For a band that rests so comfortably on the brown note, there’s surprisingly little bullshit to what Akris do. On their self-titled Domestic Genocide Records debut, the Virginia bass/drum two-piece proffer sludge that ranges from unrepentantly abrasive punk-derived aggression (hello, “Unidentified”) to languid stoner nod topped with harmonized vocals (hello, “Riverbed”). At the fore is bassist/vocalist Helena Goldberg, whose varied approach and blanket of low-end tonal gorgeousness drives the band along with drummer Sam Lohman, and whether she’s cleanly hitting notes in the slow-churning “Suffocate” or screaming in layers on the raging push that emerges within the earlier “Profit,” her leading role is never really relinquished. It would be easy for Akris to fall in a trap of samey-sounding tracks of the course of the album’s hour-long runtime, but though it’s Goldberg and Lohman for the duration — Ron “Fezz” McGinnis of Admiral Browning/Pale Divine also guests on the 12-minute “Vomit Within” — the record wants neither for sonic nor structural variety.
There’s a tension, however, that remains consistent throughout the songs, and whether they’re raging or subdued or somewhere between the two, Akris — who recorded Akris with the venerable Chris Kozlowski at his Polar Bear Lair Studio – always seem to maintain a gut-tightening vibe that coincides with the emotionality on display in Goldberg‘s lyrics. Working around the lines “Fighter pilot/Why’d you do it?” opening cut “Fighter Pilot” holds a sense of melody even as the bass pushes air like it’s trying to collapse a lung, vague notions of ’90s-style riot grrrl defiance coming through in the vocals. Since they’re essentially a rhythm section, that Goldberg and Lohman would execute quick time-changes isn’t necessarily a surprise, but shifts in pace like that of “Row of Lights” go a long way especially when the arrangements are so elemental. Likewise, where “Unidentified” bludgeons at a straight-ahead blister and offers no relief, the turning mood present in “Riverbed” and longer pieces like “Brown” (7:19) and “Vomit Within” — or even closer “Part of Me,” which taps out after seven minutes to leave room for an engagingly melodic hidden track — speak of a dynamic at work that’s all the more difficult to realize with so little wriggle room in the arrangements.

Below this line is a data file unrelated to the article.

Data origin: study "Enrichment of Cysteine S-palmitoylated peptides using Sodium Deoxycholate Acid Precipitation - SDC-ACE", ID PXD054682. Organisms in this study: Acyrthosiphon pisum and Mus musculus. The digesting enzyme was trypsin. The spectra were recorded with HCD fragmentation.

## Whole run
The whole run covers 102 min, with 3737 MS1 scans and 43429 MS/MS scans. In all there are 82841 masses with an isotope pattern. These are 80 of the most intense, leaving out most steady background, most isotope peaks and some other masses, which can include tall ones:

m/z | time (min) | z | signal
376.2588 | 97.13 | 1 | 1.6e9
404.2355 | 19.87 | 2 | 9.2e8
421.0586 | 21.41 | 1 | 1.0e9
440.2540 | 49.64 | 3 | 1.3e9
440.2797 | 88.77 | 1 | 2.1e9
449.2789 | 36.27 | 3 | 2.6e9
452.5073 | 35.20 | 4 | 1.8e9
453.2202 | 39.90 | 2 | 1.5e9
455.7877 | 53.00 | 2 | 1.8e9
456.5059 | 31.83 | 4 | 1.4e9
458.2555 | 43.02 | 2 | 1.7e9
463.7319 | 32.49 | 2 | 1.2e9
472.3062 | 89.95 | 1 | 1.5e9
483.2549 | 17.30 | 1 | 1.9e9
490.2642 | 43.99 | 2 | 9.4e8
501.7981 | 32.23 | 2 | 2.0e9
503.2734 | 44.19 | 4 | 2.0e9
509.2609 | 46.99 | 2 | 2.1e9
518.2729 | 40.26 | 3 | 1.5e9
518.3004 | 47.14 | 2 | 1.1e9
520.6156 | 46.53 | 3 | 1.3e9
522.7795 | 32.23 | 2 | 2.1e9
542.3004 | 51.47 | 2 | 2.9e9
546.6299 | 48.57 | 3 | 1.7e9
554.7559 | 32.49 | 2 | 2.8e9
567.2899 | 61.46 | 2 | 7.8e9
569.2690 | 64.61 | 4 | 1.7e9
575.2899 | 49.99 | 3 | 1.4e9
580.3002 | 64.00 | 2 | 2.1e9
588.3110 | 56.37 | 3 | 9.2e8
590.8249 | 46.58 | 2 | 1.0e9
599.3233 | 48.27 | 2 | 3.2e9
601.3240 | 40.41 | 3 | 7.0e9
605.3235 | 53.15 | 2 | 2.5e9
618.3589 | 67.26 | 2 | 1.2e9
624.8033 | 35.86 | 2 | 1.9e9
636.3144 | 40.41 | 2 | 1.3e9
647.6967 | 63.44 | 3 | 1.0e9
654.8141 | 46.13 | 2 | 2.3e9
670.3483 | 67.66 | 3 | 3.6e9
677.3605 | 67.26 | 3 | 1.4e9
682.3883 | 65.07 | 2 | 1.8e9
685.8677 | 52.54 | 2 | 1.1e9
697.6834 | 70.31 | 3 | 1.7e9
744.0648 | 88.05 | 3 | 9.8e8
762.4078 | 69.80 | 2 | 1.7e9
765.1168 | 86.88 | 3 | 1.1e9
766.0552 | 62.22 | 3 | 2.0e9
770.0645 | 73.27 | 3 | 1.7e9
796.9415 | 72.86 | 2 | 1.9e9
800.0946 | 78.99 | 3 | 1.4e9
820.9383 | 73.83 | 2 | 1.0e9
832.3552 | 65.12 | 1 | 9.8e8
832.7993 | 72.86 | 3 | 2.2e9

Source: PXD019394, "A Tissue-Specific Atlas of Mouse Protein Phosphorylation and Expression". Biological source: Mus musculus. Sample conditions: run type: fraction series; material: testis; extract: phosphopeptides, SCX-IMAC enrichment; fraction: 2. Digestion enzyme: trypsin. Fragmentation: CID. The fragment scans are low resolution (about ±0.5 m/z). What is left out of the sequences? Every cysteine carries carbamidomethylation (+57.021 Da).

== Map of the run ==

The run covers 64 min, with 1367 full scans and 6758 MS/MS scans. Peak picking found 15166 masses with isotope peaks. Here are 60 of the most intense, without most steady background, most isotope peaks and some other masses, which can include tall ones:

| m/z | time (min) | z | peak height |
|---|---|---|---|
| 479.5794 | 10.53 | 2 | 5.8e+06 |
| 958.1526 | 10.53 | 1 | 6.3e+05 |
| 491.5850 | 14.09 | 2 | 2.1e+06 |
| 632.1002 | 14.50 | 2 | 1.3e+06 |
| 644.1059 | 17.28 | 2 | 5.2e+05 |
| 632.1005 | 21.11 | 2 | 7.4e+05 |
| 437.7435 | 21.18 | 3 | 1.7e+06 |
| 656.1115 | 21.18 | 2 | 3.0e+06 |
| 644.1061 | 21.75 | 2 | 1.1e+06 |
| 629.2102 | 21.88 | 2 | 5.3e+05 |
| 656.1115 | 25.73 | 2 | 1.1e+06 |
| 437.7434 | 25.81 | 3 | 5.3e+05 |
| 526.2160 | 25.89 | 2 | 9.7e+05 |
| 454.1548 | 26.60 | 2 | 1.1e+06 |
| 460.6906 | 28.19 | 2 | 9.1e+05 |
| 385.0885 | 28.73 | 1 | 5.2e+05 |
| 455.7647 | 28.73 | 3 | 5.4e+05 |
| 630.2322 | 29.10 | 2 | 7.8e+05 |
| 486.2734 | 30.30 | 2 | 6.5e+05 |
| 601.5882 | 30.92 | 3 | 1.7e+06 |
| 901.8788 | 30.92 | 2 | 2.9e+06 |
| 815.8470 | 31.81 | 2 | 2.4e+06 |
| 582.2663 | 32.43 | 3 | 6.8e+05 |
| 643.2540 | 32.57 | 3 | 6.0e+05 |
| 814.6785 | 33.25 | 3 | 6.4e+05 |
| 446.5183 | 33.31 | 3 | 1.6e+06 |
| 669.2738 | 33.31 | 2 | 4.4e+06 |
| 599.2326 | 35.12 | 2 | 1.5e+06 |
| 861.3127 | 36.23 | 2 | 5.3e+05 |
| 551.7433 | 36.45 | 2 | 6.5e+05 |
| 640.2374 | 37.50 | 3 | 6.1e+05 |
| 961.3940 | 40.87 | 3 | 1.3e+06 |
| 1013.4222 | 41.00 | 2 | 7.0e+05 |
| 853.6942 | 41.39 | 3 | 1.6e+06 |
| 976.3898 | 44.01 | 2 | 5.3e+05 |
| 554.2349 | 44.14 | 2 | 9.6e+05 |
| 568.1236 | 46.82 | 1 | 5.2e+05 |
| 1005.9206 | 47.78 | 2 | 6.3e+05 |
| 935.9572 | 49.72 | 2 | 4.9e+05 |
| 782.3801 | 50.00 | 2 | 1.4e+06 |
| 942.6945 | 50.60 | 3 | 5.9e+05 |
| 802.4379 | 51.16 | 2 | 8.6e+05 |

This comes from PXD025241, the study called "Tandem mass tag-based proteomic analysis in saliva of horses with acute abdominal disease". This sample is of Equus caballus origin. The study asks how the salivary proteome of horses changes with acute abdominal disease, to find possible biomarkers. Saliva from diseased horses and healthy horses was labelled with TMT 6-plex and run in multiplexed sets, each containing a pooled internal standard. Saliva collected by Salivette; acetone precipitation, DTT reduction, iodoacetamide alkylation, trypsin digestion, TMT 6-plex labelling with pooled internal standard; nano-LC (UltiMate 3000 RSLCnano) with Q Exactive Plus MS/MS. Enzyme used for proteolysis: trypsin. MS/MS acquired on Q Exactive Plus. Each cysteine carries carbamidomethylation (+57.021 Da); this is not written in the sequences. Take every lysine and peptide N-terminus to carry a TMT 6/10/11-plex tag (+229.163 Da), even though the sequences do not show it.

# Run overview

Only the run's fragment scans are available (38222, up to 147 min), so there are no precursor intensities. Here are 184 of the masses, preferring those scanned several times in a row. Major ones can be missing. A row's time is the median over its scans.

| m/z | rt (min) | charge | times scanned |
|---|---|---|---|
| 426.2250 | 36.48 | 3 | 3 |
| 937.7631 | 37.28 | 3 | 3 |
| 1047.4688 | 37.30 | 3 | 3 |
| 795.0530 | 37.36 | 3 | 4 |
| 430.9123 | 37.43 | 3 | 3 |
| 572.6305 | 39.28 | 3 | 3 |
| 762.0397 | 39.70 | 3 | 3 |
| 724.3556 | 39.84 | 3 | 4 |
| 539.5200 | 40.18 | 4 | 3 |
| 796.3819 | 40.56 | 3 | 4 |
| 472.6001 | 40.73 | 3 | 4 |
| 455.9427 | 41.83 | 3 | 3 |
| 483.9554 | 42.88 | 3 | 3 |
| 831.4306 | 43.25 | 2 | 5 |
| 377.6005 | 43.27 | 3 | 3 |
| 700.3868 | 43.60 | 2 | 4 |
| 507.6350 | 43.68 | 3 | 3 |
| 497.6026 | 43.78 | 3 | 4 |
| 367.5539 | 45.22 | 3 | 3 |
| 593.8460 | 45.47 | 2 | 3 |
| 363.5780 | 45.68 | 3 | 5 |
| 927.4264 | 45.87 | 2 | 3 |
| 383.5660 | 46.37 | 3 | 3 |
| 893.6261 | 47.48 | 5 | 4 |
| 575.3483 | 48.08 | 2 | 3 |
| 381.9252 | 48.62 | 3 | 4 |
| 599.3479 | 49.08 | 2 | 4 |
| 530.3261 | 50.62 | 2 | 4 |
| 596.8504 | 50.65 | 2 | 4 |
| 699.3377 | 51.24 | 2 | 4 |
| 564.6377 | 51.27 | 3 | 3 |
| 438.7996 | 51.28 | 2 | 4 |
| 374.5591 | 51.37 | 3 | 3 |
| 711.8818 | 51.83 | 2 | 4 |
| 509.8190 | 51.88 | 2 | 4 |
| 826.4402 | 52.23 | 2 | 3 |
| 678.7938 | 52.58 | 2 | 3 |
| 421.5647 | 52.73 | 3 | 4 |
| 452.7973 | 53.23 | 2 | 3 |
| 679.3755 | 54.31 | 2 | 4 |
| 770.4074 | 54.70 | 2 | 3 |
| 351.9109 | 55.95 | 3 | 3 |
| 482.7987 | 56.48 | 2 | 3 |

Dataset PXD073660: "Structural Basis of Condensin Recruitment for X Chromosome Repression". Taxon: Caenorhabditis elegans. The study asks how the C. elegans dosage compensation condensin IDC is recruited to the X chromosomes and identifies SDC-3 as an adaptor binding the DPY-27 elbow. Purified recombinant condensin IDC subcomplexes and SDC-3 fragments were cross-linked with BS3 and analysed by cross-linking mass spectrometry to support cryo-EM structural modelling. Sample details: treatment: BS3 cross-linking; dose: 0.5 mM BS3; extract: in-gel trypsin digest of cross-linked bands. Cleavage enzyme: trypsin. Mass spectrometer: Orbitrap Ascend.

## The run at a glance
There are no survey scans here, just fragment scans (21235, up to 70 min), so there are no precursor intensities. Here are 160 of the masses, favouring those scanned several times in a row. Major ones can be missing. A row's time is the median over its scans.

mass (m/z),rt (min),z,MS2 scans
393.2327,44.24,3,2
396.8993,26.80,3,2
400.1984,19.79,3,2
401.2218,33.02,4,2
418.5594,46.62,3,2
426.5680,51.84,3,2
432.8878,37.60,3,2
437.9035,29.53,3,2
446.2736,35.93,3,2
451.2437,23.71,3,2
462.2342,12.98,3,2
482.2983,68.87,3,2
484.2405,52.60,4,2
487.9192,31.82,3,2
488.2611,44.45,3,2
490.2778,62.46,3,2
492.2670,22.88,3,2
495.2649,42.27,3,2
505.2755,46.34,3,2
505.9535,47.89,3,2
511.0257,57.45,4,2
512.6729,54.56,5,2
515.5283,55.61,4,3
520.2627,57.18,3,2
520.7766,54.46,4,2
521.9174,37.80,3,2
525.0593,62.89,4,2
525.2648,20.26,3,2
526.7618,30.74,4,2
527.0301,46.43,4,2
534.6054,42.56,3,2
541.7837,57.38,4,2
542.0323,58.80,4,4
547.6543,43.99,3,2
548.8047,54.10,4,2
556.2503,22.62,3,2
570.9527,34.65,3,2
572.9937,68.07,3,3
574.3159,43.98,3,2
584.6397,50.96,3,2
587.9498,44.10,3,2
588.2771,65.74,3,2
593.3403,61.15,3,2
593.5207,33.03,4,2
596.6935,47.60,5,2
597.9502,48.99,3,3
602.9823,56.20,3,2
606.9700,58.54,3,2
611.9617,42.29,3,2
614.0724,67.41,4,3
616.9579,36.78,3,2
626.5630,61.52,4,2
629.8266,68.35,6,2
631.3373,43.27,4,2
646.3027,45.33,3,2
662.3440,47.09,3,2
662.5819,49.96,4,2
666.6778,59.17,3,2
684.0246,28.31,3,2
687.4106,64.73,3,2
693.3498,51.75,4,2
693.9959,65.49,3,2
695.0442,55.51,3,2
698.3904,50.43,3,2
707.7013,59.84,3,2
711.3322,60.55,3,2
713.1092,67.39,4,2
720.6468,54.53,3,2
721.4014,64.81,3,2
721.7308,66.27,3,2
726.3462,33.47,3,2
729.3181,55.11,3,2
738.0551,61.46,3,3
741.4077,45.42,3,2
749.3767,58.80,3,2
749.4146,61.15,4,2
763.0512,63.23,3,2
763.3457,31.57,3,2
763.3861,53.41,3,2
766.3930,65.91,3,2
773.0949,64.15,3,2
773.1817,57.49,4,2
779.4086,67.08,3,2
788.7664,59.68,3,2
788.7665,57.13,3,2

Multiple tours over the last couple years (they played SHoD in 2012) have tightened this material, some of which was also included on Akris‘ 2011 live demo, and though Lohman has left the band since the self-titled was finished and been replaced by Cheyka Bessid, harkening back to Goldberg‘s days scouring the NYC underground in her previous duo, Aquila, the album still gives an excellent display of the band’s craft and their aesthetic, which says nearly as much in its rawness as it does in its lyrics. If you listen to it for nothing other than the bass tone, you’re going to get what you came for.
Ahead of the release next Tuesday, I have the pleasure of hosting a full-stream of Akris‘ Akris. Please find it on the player below and enjoy:
Here is the Music Player. You need to installl flash player to show this cool thing!
Akris is set for release Sept. 24, 2013, on Domestic Genocide. Pre-orders can be placed now.Akris, Akris self-titled, Domestic Genocide Records, self-titled, Virginia